One thing I do like about the soundtrack we have here is the music. Again, no clue if it’s in the original, but man is it fantastic. It runs the gamut from cheesy late 70s jazz to hilarious 80s synth. It’s an incongruous combination of music and movie and there’s something so perfect about it. It adds into the whole vibe of the movie and I’ve got to say I thoroughly enjoyed it, dubbing and all. There’s just something fun and mindless about it. I didn’t even have to do any reading to enjoy this movie. I just sat back and enjoyed the fight scenes and humor and music and really, that seems to be the whole point of this movie.

May 12, 2011 Posted by | daily reviews | , , , , , , , | Leave a comment

Movie 355 – Flash Gordon (1980)

Flash Gordon (1980) – February 18th, 2011

Somehow, and I have no clue how, I had never seen this movie before. I know, right? Bizarre! I’ve seen Barbarella a dozen times or more and somehow this just never made its way to my screen. I know there were times when people I knew were watching it, or it was on, and the universe just seems to have conspired to always make me busy at the time, or focused on watching something else already. It just strikes me as odd. I even had a friend in high school whose nickname was based on this movie (not that he chose it, but that’s how it is with nicknames). You’d think I’d have made a point of checking it out just to see what he’d been saddled with. And no. I never did. Thank goodness that’s been rectified.

I really am baffled by it. This is a movie starring Brian Blessed, with Richard O’Brien and Deep Roy in bit parts, with a soundtrack by Queen, and I’m only just now seeing it. Also, it’s got Lobot. You know, the cyborg dude with the headset in Empire Strikes Back? This time he’s got cyborg eyes instead of ears. Try to spot him! It’s just amazing. I’m still kind of stunned by it. It’s precisely the kind of sci-fi cheese I adore, full of scenery chewing and sparkly costumes and psychedelic special effects. There are lizard men! and hawk men and tree men and oh, it’s just lovely.

Coming into this movie, all I really knew was that it was going to be cheesy and Brian Blessed wore a helmet with pointy bits. That was really it. Oh, I knew character names, but how everything came together? Nope. It’s established early on that Flash Gordon is a bit of a celebrity and plays football and is hunky, and also that a villain named Ming the Merciless is bent on destroying Earth by ramming the Moon into it. Flash, a woman named Dale, and a scientist named Dr. Zarkov, who’s been predicting an alien attack on Earth, end up in a rocket and arrive at Ming’s planet, Mongo. Turns out Ming’s an all-around asshole who has a bunch of moons (sort of) where various Mongo races live in warring kingdoms. You’ve got your ice moon (Frigia), your foresty swamp moon (Arboria), etc. His daughter’s all over the men, which is fine and all, but she’s also all over her dad, which is creepy like ew. Anyhow, Flash, Dale and Dr. Zarkov are taken prisoner and then there’s a football game.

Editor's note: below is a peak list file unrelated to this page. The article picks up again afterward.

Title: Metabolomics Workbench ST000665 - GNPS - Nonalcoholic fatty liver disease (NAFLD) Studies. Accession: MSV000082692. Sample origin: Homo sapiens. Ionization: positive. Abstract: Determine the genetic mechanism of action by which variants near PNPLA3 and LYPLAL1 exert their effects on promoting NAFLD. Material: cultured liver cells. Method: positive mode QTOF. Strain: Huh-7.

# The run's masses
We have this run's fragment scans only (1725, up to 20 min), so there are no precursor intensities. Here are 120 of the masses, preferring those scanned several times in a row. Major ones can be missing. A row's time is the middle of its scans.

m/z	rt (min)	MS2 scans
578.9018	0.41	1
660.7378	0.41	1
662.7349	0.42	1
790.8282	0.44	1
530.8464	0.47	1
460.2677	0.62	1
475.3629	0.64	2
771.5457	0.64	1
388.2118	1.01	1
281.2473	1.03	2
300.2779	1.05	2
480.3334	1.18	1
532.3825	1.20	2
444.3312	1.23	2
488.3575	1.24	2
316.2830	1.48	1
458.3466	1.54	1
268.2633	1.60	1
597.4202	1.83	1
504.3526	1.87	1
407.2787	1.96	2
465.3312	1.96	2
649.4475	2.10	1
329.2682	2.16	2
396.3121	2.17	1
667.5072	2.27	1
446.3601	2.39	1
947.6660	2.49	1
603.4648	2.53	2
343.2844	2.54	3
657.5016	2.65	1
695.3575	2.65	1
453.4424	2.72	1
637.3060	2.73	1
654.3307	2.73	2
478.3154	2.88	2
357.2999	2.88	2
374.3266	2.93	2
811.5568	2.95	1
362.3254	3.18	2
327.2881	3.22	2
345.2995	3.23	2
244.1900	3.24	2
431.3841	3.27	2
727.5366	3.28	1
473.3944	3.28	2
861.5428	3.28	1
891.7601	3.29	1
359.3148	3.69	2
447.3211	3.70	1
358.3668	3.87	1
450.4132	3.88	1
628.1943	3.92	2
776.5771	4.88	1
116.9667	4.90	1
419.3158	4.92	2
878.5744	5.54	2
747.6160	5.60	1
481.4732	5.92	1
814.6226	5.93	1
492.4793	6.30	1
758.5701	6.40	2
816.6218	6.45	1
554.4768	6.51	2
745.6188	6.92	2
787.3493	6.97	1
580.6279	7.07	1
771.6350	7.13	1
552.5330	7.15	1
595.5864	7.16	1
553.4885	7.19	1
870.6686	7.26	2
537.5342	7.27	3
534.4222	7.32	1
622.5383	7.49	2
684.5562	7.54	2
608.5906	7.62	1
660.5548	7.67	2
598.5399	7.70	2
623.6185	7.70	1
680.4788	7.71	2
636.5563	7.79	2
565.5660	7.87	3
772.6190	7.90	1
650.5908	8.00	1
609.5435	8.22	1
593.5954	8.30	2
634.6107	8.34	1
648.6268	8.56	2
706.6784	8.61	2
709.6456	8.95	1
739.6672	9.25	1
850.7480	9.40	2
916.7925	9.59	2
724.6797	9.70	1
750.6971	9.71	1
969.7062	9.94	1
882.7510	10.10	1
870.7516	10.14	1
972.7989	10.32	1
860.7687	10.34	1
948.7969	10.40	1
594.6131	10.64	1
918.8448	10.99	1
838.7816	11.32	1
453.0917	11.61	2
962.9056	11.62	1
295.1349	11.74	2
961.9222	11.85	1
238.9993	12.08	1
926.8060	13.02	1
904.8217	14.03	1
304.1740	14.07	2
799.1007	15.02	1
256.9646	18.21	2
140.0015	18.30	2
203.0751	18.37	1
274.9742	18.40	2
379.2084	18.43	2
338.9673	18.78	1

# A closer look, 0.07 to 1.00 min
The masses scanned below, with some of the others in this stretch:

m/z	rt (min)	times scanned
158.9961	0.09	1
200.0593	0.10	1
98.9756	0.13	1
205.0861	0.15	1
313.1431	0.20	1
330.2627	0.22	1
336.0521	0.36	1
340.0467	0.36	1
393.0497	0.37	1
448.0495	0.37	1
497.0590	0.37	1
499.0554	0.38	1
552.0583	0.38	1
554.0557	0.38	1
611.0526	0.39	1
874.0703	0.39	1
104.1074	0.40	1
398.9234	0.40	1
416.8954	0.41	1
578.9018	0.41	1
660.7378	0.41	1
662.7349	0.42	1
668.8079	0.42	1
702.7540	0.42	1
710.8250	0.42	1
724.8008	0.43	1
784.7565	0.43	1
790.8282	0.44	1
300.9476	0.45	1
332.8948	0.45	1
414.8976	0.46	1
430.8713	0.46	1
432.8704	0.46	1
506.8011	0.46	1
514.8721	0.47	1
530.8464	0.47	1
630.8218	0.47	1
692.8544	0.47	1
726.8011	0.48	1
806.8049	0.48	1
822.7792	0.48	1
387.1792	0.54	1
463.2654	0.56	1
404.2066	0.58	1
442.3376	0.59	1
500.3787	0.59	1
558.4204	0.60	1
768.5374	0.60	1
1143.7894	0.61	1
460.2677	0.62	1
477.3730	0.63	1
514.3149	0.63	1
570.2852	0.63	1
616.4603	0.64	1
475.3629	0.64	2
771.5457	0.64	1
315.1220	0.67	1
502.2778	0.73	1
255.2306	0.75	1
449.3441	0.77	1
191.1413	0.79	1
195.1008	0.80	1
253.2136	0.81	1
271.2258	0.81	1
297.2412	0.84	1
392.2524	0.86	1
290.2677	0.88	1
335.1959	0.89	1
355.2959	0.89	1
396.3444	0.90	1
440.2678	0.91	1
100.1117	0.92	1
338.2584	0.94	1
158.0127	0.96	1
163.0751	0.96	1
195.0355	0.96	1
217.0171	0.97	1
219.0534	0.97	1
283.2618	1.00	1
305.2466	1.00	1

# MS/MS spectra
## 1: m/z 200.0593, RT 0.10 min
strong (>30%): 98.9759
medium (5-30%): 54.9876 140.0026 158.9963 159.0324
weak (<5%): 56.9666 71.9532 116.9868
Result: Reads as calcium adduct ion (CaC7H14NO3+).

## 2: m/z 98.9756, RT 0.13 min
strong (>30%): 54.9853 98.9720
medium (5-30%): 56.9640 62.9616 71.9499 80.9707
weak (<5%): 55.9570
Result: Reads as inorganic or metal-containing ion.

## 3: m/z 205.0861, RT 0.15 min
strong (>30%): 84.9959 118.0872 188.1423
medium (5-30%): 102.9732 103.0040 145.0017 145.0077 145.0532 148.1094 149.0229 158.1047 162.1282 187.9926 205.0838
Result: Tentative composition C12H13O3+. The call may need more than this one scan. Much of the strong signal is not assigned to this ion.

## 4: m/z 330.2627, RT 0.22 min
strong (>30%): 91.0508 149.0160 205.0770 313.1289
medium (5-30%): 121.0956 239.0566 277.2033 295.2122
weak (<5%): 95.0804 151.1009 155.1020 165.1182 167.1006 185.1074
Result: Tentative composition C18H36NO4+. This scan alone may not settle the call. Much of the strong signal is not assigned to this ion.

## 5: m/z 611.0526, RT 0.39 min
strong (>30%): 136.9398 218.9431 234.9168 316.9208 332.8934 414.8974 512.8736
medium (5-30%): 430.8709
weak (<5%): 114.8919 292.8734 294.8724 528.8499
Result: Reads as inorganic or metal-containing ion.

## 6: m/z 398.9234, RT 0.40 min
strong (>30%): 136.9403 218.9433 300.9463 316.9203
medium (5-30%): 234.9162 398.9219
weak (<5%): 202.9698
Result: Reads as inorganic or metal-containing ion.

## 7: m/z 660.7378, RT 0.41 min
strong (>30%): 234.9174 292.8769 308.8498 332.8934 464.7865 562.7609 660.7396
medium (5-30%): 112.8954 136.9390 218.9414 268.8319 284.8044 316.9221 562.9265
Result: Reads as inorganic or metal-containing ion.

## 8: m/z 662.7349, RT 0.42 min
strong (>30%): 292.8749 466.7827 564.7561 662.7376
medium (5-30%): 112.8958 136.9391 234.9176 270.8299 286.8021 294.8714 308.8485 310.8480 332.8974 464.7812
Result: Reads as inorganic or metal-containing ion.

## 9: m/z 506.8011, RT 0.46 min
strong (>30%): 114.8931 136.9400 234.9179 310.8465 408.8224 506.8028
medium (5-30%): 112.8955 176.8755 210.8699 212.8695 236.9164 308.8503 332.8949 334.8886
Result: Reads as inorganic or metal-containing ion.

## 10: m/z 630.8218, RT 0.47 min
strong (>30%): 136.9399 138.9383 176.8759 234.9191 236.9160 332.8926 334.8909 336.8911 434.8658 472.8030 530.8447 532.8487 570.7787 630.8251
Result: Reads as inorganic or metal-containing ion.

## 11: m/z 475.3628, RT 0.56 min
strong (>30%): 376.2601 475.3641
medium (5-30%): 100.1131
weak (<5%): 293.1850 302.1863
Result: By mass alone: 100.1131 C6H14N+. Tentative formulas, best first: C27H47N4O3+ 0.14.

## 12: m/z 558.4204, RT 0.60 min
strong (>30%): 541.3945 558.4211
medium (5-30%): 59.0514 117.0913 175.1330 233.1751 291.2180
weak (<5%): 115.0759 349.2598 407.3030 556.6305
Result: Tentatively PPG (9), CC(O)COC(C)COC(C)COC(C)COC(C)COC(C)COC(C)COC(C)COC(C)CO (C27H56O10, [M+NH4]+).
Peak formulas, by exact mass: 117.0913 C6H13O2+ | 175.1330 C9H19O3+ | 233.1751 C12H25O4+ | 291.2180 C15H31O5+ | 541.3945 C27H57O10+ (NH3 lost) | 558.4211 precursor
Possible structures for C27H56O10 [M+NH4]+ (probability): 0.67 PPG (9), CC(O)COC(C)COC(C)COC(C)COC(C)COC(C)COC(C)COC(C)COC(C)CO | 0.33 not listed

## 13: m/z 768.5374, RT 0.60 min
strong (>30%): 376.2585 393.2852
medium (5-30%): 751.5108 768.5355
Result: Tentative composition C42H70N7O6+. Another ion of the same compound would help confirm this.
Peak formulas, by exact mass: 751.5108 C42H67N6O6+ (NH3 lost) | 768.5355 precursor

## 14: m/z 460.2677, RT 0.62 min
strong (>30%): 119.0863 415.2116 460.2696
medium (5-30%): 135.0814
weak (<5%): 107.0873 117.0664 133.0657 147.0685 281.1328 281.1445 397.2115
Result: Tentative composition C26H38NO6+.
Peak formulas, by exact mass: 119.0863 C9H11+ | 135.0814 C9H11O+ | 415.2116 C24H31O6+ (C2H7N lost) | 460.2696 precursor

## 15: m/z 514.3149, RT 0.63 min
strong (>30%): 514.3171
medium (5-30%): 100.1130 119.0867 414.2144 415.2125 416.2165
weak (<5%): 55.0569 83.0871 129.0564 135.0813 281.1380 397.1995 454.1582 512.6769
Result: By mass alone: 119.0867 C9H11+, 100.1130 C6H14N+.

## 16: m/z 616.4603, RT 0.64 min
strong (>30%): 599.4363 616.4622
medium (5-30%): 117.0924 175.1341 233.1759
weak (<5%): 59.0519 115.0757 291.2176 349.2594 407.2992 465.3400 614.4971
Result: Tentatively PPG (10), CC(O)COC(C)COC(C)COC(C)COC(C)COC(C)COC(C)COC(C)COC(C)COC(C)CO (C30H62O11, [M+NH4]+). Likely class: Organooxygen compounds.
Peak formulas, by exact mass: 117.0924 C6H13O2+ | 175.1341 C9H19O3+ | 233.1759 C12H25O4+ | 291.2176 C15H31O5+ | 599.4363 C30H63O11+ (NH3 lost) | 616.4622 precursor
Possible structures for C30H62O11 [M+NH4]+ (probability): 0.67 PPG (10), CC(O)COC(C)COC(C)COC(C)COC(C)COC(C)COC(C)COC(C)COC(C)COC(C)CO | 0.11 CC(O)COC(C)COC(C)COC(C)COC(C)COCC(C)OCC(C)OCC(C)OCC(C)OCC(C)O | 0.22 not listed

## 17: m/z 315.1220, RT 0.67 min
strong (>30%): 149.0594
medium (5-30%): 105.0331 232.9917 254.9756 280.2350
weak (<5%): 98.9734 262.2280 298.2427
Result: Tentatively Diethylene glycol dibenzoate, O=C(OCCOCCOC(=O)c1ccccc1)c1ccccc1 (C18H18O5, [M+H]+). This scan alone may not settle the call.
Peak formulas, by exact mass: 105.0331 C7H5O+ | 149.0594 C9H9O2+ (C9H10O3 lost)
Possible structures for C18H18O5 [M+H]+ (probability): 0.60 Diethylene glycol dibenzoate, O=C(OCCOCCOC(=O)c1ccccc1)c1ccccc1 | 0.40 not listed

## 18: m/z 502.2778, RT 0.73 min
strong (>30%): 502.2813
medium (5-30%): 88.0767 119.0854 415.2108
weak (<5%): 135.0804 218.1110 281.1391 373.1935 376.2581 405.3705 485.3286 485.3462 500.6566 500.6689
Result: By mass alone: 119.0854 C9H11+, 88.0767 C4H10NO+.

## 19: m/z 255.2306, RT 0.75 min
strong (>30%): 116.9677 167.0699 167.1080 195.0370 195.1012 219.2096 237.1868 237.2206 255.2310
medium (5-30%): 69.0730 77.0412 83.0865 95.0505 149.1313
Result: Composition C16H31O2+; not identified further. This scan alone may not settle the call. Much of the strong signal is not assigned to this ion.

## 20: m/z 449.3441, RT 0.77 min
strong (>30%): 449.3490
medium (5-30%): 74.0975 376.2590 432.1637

I wish I was joking. This is the point in the movie where my jaw literally dropped open and stayed that way until the scene was over. Flash Gordon seriously defeats a troop of Mongo soldiers by playing football (with a giant green and gold Fabrege egg – cause apparently unless he’s holding something approximately the size and shape of a football he can’t tackle or anything). The scene even has some cheerleading moves from Dale. Fortunately for me, since I’m not big on football, they don’t use that tactic again. The closest the movie comes to it is having Flash espouse teamwork to the two princes he ends up dealing with (Timothy Dalton as Prince Barin of Arboria and Brian Blessed as Prince Vultan of the Hawk People or something like that – they have wings and he’s Brian Blessed, who cares what they’re called). Ming takes a liking to Dale and sweeps her away to be made one of his concubines and Princess “Handsy With Daddy” Aura takes a liking to Flash and rescues him from being executed.

And here is where we get some sadly unfortunate bits. Because you know, I’m just not down with the whole unwelcome sexual contact thing. I’m especially not down with the bit where Ming’s folks try to get Dale drunk so she won’t care when he forces himself on her later. And while Flash certainly doesn’t hit the same level of sleaze as whatshisface in Beastmaster did, he’s got one moment where I wanted to slap him. Cause it’s totally a good idea to compliment your female companion for being hot after she was forced to act all sensual without her consent. Not douchey at all! But for all that? He later has some good moments, and ends up having to fend off some unwelcome advances himself, and Dale gets to kick a whole lot of ass. I’d read in the trivia that George Lucas wanted to make a Flash Gordon movie and then made Star Wars instead when he found the rights had been sold already. And really, it’s impressive how many little moments of similarity there are, but the one that stood out the most to me is Dale’s escape scene. It’s so Princess Leia. She kicks, she punches, she steals guns and uses them to shoot and smack baddies. Dale has some damsel in distress moments, but she is far from helpless, and I appreciate that in a female lead.